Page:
Soon he moved to Pennsylvania and the Lock Haven Teachers College. The Lock Haven Express, February 19, 1943 featured an article headlined, "Expect Navy To Send 100 To College For Flight Training: New Flight Contractors Take Over Instruction." This was at the very beginning of Rappaport's wartime instructor work. An excerpt from that article follows, below.
Another article in the Lockhaven (PA) Express for July 2, 1943 stated, "The flight contractor for Lock Haven W.T.S. [Wartime Trainng School] is Max Rappaport whose school has one of the finest records in the country. There are now 20 planes available at the airport (with seven more to come) for the use of the naval pilots."
Further, an article in the Williamsport, PA Gazette & Bulletin, November 16, 1943 cited Rappaport at Lock Haven, PA in charge of the program teaching Navy flying cadets how to fly. The article described how the Piper Aircraft Company, in business now in Lock Haven, agreed to build a 20-airplane hangar. The hangar was to be sold to the city, and then the Navy could, through Rappaport's program, rent the hangars from the city of Lock Haven for $10 per month. The rent was to be used to amortize Piper's initial construction costs. This was a good example of wartime efficiency, as well as, probably, a courtesy shown by the Piper Company to the government in recognition of the lucrative wartime contracts let to Piper for aircraft and parts.
At some point, Rappaport transitioned from flying to business and moved out of the greater New York City area to Pottsville, PA northwest of Philadelphia. The Pottsville business directories for 1953, 1955 and 1958 listed him as the President of Rapp Motors, Inc. in Pottsville. His spouse was identified as May and she was the secretary. Nathan Rappaport (Max Rappaport's brother) was vice president. The company sold new and used cars at 2242-2244 West Market St. in Pottsville. His business suffered a fire on June 16, 1959 as cited in the Lebanon (PA) Daily News, right.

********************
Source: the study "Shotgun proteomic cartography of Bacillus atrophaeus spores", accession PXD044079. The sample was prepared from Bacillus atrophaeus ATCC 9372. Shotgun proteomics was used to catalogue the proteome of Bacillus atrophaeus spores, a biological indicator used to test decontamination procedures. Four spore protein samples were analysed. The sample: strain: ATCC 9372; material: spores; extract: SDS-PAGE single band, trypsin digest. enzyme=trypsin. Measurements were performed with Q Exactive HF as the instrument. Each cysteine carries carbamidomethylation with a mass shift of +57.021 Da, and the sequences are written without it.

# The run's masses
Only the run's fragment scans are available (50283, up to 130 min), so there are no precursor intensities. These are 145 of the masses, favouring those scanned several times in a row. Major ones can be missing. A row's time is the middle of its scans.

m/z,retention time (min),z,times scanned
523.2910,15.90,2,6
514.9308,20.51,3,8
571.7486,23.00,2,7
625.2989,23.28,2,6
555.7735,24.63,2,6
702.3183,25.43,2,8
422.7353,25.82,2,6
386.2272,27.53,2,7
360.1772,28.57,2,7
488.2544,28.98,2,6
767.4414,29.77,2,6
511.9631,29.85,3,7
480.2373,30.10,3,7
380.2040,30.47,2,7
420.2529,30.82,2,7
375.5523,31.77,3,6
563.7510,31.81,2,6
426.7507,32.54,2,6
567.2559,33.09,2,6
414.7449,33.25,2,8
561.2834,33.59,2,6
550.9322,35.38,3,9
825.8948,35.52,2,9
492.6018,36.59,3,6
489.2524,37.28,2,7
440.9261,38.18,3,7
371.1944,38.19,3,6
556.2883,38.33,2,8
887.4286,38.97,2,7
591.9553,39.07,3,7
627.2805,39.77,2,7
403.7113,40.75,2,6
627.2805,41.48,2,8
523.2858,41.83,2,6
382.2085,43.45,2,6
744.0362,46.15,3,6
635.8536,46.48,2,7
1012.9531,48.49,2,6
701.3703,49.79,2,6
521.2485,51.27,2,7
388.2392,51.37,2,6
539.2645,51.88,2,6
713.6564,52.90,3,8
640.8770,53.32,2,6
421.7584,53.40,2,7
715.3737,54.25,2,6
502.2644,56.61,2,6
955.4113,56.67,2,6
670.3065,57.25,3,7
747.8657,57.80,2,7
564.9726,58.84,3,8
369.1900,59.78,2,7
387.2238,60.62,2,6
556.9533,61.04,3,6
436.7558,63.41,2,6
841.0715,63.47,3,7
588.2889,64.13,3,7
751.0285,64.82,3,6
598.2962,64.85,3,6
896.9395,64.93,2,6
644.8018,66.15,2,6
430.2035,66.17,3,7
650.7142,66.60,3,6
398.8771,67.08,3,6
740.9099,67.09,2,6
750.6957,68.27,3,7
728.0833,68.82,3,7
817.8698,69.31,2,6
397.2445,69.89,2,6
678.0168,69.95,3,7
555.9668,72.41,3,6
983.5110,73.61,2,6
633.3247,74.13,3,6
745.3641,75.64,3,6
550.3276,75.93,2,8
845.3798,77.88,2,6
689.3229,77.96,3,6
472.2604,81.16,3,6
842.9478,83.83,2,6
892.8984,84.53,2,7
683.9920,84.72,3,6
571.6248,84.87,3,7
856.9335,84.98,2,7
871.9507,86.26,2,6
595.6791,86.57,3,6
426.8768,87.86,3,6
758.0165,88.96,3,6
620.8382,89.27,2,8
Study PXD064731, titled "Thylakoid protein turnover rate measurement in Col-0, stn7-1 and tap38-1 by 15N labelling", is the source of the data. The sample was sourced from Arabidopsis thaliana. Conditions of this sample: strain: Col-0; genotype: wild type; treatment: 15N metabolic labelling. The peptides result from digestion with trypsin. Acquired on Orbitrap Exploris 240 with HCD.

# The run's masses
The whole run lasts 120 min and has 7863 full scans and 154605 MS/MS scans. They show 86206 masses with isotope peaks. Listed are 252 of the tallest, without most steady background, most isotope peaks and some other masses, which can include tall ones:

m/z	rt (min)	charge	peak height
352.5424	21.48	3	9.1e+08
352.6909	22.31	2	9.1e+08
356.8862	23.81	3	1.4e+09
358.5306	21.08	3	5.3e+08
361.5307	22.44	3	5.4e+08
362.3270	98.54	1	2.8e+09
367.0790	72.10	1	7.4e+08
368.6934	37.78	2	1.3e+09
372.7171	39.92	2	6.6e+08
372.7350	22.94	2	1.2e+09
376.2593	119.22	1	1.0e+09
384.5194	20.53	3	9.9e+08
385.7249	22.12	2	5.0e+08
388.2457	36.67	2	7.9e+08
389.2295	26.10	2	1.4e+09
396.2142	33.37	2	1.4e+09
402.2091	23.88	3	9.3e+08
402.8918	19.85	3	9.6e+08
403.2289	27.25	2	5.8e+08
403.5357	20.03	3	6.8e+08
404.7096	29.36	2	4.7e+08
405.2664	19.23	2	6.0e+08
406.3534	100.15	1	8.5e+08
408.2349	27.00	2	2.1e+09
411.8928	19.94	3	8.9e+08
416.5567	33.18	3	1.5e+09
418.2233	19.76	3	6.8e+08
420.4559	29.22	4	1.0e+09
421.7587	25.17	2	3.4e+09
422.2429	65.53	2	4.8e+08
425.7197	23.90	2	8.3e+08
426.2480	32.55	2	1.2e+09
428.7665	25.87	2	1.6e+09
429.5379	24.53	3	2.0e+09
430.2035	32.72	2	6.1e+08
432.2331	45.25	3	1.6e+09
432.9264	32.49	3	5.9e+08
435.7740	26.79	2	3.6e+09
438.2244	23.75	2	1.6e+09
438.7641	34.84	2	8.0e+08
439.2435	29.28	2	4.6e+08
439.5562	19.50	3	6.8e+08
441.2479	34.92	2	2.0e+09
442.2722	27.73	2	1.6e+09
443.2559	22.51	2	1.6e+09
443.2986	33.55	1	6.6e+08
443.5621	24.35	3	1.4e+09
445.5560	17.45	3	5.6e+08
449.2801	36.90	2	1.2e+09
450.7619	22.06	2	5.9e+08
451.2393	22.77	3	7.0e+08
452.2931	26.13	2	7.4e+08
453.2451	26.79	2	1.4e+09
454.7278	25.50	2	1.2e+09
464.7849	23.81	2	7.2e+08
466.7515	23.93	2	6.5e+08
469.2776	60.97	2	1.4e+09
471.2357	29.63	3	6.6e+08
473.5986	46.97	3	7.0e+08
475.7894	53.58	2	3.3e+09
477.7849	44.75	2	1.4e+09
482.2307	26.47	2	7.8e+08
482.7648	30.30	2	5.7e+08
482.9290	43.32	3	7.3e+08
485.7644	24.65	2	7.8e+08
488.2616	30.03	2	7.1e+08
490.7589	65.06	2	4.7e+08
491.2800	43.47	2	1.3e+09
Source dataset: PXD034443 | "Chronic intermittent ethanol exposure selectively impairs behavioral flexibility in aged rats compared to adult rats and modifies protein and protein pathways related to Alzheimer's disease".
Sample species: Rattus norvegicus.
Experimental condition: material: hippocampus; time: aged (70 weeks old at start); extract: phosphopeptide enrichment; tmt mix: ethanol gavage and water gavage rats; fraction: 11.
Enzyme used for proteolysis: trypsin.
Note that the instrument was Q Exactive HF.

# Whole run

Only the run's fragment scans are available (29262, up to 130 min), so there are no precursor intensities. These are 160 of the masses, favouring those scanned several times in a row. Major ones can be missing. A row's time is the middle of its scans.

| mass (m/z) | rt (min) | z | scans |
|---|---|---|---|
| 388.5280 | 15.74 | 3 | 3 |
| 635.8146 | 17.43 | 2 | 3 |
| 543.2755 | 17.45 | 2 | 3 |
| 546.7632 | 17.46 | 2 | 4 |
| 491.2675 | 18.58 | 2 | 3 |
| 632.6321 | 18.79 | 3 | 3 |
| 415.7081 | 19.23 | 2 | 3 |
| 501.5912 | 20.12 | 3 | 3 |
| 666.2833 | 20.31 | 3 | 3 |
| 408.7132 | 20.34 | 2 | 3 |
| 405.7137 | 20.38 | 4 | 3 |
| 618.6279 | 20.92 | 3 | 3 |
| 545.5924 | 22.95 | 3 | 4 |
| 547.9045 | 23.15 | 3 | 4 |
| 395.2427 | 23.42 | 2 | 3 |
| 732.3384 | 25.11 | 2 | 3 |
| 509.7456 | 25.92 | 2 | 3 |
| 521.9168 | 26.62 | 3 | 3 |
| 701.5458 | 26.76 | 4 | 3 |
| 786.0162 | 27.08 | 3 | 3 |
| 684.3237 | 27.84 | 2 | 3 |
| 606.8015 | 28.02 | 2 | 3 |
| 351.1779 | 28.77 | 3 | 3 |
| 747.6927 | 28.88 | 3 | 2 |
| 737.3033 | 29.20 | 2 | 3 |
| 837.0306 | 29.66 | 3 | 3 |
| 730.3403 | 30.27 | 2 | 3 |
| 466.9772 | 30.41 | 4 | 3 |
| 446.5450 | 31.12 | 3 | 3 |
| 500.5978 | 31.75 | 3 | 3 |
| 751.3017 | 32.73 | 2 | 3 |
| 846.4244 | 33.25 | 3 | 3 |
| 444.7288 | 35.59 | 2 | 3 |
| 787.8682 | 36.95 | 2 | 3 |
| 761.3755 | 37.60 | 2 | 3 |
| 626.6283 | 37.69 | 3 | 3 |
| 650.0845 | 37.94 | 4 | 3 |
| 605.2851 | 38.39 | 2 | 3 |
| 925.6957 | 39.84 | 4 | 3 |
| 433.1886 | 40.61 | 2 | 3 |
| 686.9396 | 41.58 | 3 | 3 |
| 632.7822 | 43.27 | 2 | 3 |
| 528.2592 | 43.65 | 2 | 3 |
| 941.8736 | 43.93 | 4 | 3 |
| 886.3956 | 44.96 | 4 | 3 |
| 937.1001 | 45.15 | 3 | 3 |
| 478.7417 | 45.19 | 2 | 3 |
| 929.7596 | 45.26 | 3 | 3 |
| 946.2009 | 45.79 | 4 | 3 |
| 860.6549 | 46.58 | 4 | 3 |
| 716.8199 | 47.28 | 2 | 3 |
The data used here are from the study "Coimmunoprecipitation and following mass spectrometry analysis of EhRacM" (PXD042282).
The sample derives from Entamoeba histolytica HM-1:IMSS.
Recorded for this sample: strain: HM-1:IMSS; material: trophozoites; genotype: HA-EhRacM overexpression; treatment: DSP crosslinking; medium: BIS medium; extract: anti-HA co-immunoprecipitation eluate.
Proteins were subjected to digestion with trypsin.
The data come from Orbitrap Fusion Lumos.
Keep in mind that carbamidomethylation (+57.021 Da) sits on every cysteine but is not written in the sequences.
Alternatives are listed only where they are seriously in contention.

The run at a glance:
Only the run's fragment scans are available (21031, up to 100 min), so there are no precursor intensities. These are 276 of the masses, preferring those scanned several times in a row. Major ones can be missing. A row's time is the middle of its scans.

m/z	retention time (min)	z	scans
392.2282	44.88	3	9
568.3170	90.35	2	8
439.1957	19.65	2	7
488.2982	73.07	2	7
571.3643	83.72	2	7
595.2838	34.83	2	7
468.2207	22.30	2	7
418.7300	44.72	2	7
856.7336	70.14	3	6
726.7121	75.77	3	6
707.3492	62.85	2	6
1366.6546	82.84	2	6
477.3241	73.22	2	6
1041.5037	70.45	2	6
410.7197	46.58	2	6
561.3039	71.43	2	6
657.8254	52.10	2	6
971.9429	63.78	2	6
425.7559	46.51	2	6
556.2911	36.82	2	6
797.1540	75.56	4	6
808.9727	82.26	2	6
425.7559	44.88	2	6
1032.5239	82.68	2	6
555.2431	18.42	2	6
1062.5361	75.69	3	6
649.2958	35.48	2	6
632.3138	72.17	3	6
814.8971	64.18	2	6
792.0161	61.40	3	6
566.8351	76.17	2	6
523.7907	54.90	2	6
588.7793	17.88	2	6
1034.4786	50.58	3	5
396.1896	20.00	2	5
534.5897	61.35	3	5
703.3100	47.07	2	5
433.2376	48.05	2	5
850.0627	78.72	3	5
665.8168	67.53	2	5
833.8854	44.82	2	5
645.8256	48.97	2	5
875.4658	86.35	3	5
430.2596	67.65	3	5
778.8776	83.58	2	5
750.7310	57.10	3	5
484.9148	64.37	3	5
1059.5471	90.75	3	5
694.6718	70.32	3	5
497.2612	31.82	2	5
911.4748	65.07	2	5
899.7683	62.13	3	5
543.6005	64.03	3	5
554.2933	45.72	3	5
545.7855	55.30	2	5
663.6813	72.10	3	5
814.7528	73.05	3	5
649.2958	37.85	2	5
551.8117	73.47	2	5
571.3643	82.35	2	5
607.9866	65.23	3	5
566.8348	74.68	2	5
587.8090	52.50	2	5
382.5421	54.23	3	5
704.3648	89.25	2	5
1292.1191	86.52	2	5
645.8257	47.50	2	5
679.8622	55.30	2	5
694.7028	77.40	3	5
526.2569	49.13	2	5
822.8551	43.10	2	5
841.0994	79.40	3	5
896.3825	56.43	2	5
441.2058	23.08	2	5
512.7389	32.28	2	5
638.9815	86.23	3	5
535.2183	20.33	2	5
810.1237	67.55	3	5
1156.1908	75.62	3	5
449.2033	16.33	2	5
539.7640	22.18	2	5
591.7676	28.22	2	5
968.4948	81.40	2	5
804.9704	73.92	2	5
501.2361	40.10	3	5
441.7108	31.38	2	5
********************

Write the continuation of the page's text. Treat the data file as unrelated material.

Sometime between 1958 and 1961 Max and May had a falling out and Max moved west. The California Marriage Index for 1961-1960 listed Rappaport's marriage on September 5, 1961 at Imperial, CA to Helen Jabo. He was 62 years old and she was 44 (10/15/1916-3/13/1991).
Max Rappaport, 81, founder of M & R Woodcraft Co. in Phoenix and a pioneer aviatior, died Friday in St. Luke's Hospital.
Mr. Rappaport, 1214 E. Myrtle Ave., was operating a flying school at Roosevelt Field at Long Island, N.Y., when Charles Lindbergh took off from the field in 1927 on his solo flight from New York to Paris. Mr. Rappaport's pilot instructor's license was the 32nd to be issued by the federal government. In the 1930s, he "barnstormed all over the country" in a plane called Lucky Lindy, he recalled in an interview.
"Any cow pasture and we'd land. I even took off from and landed on beaches in the Carolinas. We were having the time of our lives."
From 1939 to 1944, he trained-pilots for the Army. He quit when he developed a "branstormer's ear," damage done to the hearing by air pressure during flying stunts.
"To hell with it, I'm going to Arizona," the Austrian-born Rappaport, said, but it wasn't until 1961 that he came to Phoenix from Pennsylvania.
He was a Mason and is survived by his wife, Helen; daughter, Cynthia McDaniel; two sisters and a grandchild. Services will be 10 a.m. today at Green Acres Mortuary, 401 N. Hayden Road, Scottsdale. Sinai Morturary made the arrangements.
Rappaport's obituary was published in The Arizona Republic April 6, 1981, left. He died at Scottsdale, AZ.Rappaport started his work life in a ship yard, moved to aviation, transitioned to automobile sales and then founded the M&R Woodcraft Co. He lived most of his life in the greater New York City area, then moved to Pennsylvania followed by Arizona late in life.
Max Rappaport was difficult to research. Indeed, I found no photographs of him. The sketchy details showed him to be busy in the aviation industry for the better part of two decades: the core of his work life. He operated a flight school in a busy area of the country and was successful through the Great Depression. His teaching transitioned to military training during WWII. Sometime between the end of WWII and 1953 he left aviation. I do not know exactly when or why he made that decision.
He had two wives, May (aproximately 1925-1961) and Helen (1961 until his death in 1981). I saw no other evidence that he had children other than (stepdaughter?) Cynthia mentioned in his obituary. Two sisters survived him as did wives Helen and May (see above). His brother Nathan passed away in 1971 in Arizona at age 65. His obituary from the Phoenix Sun, April 2, 1961Max Rappaport was buried in Arizona, and Helen joined him a decade later. Their gravemarker is below.
THIS PAGE UPLOADED: 2/24/16 REVISED: 03/01/16